Agreement gives ADOT environmental review authority for certain projects

PHOENIX – When the Arizona Department of Transportation installs a digital message board, rehabilitates a bridge, renovates a rest area or takes on similar work that makes up nearly all of its projects requiring compliance with federal environmental regulations, the speed of completion can depend in part on coordination with and review by multiple federal agencies.

Recognizing that states can comply with federal environmental requirements on their own while streamlining processes, a new agreement assigns ADOT environmental review authority and responsibility for many projects found to not have significant environmental impacts. A Memorandum of Understanding signed Wednesday by ADOT and the Federal Highway Administration applies to projects commonly referred to as Categorical Exclusions.

“Governor Ducey has challenged state agencies to eliminate red tape and work at the speed of business, and this agreement allows ADOT to accomplish both,” said Dallas Hammit, ADOT state engineer and deputy director for transportation. “We can manage projects more efficiently while continuing to meet strict environmental requirements.”

Congress recognized the benefits of such agreements with legislation creating a program known as CE Assignment to expedite environmental review. This allows a state to assume decision-making and legal responsibility for meeting requirements of the National Environmental Policy Act (NEPA) and other federal environmental laws otherwise administered by the Federal Highway Administration for projects qualifying as Categorical Exclusions. Alaska, California, Florida, Nebraska, Ohio, Texas and Utah have taken or are pursuing similar action.

To qualify as Categorical Exclusions projects must not significantly affect air, noise or water quality, natural, cultural, recreational, historic or other resources, planned growth or land use, or travel patterns. They also must not require the relocation of significant numbers of people. Categorical Exclusions may require additional environmental analysis and coordination to confirm whether the designation is appropriate.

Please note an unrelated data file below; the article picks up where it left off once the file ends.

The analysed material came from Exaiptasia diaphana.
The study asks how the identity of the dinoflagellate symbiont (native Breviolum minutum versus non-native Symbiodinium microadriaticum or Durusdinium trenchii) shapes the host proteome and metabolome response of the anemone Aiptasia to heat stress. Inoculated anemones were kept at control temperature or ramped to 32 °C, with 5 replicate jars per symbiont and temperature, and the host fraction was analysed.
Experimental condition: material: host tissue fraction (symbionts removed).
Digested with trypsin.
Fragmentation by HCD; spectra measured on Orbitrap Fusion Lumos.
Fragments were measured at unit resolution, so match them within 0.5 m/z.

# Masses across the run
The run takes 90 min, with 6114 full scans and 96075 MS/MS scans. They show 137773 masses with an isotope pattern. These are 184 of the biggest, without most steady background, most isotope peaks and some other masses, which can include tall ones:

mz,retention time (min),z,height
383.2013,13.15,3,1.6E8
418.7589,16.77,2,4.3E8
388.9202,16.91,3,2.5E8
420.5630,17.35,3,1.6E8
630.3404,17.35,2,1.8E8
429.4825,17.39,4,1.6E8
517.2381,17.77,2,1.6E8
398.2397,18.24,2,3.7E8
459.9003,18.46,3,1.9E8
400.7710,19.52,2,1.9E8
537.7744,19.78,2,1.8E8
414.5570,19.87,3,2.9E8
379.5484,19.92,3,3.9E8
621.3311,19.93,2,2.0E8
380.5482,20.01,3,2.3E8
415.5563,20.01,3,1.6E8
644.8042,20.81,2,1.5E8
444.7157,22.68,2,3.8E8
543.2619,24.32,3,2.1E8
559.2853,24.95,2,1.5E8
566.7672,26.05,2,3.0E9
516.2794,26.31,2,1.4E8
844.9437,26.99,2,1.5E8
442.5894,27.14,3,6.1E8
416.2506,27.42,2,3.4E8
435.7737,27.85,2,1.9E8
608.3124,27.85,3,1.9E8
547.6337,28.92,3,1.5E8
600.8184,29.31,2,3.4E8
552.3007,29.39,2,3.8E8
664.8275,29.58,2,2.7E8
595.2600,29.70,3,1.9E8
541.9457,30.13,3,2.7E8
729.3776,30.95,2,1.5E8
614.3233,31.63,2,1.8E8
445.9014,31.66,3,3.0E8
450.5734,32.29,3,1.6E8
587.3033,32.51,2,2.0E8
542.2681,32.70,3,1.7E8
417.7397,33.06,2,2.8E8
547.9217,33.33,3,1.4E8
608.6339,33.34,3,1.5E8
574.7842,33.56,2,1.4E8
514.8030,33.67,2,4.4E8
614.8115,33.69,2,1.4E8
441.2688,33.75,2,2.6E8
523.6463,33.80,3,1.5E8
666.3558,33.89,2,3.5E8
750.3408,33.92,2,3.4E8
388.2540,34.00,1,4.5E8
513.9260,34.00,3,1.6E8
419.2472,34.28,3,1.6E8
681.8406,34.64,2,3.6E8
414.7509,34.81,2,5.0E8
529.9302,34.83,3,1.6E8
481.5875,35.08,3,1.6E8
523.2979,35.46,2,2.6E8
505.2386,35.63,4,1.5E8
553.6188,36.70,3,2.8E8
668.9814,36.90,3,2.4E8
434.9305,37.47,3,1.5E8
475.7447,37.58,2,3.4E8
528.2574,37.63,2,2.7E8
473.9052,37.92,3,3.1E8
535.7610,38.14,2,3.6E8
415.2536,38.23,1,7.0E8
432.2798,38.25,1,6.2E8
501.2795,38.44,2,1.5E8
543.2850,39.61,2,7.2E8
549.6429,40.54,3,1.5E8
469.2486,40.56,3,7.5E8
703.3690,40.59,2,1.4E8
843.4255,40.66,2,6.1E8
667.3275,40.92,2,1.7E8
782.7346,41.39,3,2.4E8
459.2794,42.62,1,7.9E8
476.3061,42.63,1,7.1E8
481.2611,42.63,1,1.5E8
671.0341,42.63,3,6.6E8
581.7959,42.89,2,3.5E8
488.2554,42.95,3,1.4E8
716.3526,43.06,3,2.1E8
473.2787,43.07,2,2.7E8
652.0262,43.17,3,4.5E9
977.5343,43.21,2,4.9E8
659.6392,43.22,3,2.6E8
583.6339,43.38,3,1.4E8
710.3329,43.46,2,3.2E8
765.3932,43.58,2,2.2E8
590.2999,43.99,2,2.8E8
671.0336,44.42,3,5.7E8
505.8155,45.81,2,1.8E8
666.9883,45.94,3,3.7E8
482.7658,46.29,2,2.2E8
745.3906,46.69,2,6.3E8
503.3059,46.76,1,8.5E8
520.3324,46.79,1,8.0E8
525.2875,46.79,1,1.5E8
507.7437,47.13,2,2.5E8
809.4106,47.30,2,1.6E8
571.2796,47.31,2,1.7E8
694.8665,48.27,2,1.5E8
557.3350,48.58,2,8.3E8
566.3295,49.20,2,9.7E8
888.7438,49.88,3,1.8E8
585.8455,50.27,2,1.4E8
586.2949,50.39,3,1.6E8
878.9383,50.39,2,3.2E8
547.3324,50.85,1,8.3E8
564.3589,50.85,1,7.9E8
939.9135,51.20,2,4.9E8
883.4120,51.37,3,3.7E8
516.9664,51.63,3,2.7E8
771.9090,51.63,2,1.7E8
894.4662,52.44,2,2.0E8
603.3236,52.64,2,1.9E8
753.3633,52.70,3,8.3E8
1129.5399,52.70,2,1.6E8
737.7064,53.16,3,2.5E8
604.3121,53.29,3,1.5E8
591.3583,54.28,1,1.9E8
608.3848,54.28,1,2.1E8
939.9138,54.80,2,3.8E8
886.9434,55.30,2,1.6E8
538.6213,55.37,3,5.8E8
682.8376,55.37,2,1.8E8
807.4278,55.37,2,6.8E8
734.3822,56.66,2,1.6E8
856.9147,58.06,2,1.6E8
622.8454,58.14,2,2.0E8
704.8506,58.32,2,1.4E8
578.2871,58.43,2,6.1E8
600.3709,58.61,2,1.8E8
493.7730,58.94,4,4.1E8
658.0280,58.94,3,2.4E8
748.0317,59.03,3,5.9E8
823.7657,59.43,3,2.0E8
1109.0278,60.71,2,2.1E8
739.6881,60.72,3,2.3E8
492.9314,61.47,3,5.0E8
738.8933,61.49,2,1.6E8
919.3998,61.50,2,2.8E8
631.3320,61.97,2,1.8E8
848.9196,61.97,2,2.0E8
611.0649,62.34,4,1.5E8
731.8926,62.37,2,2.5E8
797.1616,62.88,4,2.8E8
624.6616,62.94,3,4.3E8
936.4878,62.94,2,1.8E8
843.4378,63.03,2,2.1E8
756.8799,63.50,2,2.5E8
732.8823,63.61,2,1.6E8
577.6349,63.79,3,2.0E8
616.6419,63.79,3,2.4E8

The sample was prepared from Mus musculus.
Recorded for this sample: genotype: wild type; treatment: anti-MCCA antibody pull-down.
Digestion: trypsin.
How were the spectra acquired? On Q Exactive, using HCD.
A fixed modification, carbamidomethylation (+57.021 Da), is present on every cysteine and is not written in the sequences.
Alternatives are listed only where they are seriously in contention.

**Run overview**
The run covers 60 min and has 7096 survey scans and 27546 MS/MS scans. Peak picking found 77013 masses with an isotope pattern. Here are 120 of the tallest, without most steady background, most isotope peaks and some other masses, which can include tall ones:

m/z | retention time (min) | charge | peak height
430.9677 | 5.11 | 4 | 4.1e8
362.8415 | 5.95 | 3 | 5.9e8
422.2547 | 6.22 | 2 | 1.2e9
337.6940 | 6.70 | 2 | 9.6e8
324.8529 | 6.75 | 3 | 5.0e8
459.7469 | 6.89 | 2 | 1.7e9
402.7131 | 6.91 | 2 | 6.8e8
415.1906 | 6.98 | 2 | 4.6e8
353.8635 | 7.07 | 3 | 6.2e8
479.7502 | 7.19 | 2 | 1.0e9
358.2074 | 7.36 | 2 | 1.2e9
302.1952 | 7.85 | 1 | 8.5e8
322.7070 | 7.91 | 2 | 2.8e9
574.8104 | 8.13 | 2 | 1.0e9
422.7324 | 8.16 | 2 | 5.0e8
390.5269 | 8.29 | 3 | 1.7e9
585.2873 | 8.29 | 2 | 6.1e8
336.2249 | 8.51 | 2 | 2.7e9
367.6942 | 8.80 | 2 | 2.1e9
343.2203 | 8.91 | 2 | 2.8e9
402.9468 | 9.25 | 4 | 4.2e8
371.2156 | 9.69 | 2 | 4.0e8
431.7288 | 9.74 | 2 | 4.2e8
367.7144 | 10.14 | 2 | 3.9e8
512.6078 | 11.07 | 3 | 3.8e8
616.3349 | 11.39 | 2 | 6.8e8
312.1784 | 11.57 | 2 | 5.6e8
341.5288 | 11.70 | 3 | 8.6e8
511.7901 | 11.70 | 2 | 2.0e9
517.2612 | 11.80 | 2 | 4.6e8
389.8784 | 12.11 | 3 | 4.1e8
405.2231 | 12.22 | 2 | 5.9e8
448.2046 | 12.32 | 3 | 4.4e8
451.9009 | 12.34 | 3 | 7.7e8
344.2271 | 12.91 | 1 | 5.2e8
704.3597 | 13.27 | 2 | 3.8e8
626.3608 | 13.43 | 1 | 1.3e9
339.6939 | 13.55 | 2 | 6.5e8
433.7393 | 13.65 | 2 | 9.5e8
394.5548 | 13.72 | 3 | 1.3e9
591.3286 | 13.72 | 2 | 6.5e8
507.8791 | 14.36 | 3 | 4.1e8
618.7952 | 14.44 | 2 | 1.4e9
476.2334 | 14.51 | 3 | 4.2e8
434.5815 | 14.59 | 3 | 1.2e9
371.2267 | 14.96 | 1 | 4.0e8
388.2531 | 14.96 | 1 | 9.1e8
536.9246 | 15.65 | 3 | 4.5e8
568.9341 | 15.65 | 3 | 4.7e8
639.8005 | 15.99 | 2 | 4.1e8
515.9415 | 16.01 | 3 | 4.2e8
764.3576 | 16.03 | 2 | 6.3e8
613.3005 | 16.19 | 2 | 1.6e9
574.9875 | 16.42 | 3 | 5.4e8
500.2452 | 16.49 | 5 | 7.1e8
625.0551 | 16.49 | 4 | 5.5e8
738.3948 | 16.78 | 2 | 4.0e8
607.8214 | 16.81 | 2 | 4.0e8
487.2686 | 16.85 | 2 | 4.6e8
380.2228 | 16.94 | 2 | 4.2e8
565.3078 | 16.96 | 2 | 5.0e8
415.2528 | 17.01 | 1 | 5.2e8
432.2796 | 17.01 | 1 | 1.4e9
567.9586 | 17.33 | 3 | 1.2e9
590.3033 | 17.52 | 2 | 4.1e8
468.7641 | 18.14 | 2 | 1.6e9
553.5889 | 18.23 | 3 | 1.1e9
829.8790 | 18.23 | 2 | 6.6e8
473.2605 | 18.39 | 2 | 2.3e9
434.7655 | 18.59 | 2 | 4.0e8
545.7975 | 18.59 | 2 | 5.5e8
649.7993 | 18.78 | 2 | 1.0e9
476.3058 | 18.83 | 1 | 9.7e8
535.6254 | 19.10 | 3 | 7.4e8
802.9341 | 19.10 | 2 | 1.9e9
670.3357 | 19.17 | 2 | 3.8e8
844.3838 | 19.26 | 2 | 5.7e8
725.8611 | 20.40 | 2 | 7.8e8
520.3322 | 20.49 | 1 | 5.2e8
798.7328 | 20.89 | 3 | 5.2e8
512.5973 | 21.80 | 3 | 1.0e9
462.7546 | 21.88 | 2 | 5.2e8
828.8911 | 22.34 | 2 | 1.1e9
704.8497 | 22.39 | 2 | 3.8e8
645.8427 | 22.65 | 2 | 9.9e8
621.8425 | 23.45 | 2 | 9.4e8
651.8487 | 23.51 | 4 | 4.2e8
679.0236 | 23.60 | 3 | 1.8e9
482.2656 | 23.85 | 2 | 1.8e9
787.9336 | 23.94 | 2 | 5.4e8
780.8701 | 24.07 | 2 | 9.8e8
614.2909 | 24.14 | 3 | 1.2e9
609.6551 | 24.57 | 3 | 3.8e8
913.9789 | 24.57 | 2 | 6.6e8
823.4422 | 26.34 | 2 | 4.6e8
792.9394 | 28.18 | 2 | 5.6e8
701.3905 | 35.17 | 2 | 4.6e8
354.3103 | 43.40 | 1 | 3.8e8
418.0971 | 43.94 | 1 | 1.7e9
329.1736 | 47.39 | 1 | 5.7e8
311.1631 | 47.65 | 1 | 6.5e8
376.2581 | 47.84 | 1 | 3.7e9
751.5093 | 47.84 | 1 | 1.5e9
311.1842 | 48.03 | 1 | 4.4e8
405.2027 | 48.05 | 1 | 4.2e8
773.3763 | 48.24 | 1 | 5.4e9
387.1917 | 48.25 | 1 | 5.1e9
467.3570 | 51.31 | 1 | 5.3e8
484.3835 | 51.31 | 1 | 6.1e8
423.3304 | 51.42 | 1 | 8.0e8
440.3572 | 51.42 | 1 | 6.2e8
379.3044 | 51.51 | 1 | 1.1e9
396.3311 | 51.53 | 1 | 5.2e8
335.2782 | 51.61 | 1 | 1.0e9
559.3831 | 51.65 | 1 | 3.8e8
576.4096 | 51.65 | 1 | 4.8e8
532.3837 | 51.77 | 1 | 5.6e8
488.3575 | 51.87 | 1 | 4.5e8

Other examples of projects that can qualify as Categorical Exclusions include rehabilitating highways, installing ramp meters, adding landscaping, installing utilities along and across highways, and installing fencing, pavement markings, traffic signals and railroad warnings.

ADOT is developing a second Memorandum of Understanding with the Federal Highway Administration under what’s known as the NEPA Assignment Program for highway projects that require either an Environmental Assessment or Environmental Impact Statement. That agreement is expected to be in place later this year.

Short closure of US 89 north of Page scheduled this week

PAGE – The Arizona Department of Transportation advises drivers around Page to expect delays in both directions on US 89 at Glen Canyon Bridge on Tuesday, January 9, between 1 and 1:30 p.m. This short closure is necessary for crews to repair roadway lighting fixtures on both sides of the road.

Drivers should proceed through the work zone with caution, slow down and watch for construction personnel and equipment.

Information needed for deer poaching near Kingman

KINGMAN – The Arizona Game and Fish Department is seeking information about the recent illegal killing of a fawn mule deer doe near Kingman.

The fawn was found near Twin Hills Road in the Blake Ranch area of the Peacock Mountains located in Game Management Unit 15B. Only the head of the fawn was found at the scene with evidence that it had been removed by someone. The crime is believed to have been committed the night of December 30 or early morning of December 31, 2017.

Evidence was collected at the scene, but help from the public will play a critical role in finding those responsible, said Wildlife Manager Cody Johnston.

“This is not the act of a hunter, it’s the act of a poacher,” said Johnston. “The vast majority of hunters practice outdoor ethics, have a respect for our wildlife resources, and comply with wildlife laws. Poachers are simply individuals who steal a valuable and limited resource from the people of Arizona. It is important for anyone with information to come forward and help Game and Fish bring those responsible to justice.”

Johnston noted that the hunter community does a good job of policing itself, and most reports of wildlife law violations received through the Operation Game Thief (OGT) hotline are reported by hunters.

OGT rewards are paid from the Wildlife Theft Prevention Fund, which is funded largely by criminal fines and civil restitutions from wildlife violators. No reward money comes from the sale of hunting/fishing licenses.

Anyone with information is encouraged to call the department’s OGT hotline at (800) 352-0700, or visit, and refer to case #17-005055. Callers may be eligible for a reward up to $500 in this case. Callers identities’ are confidential and can remain anonymous upon request.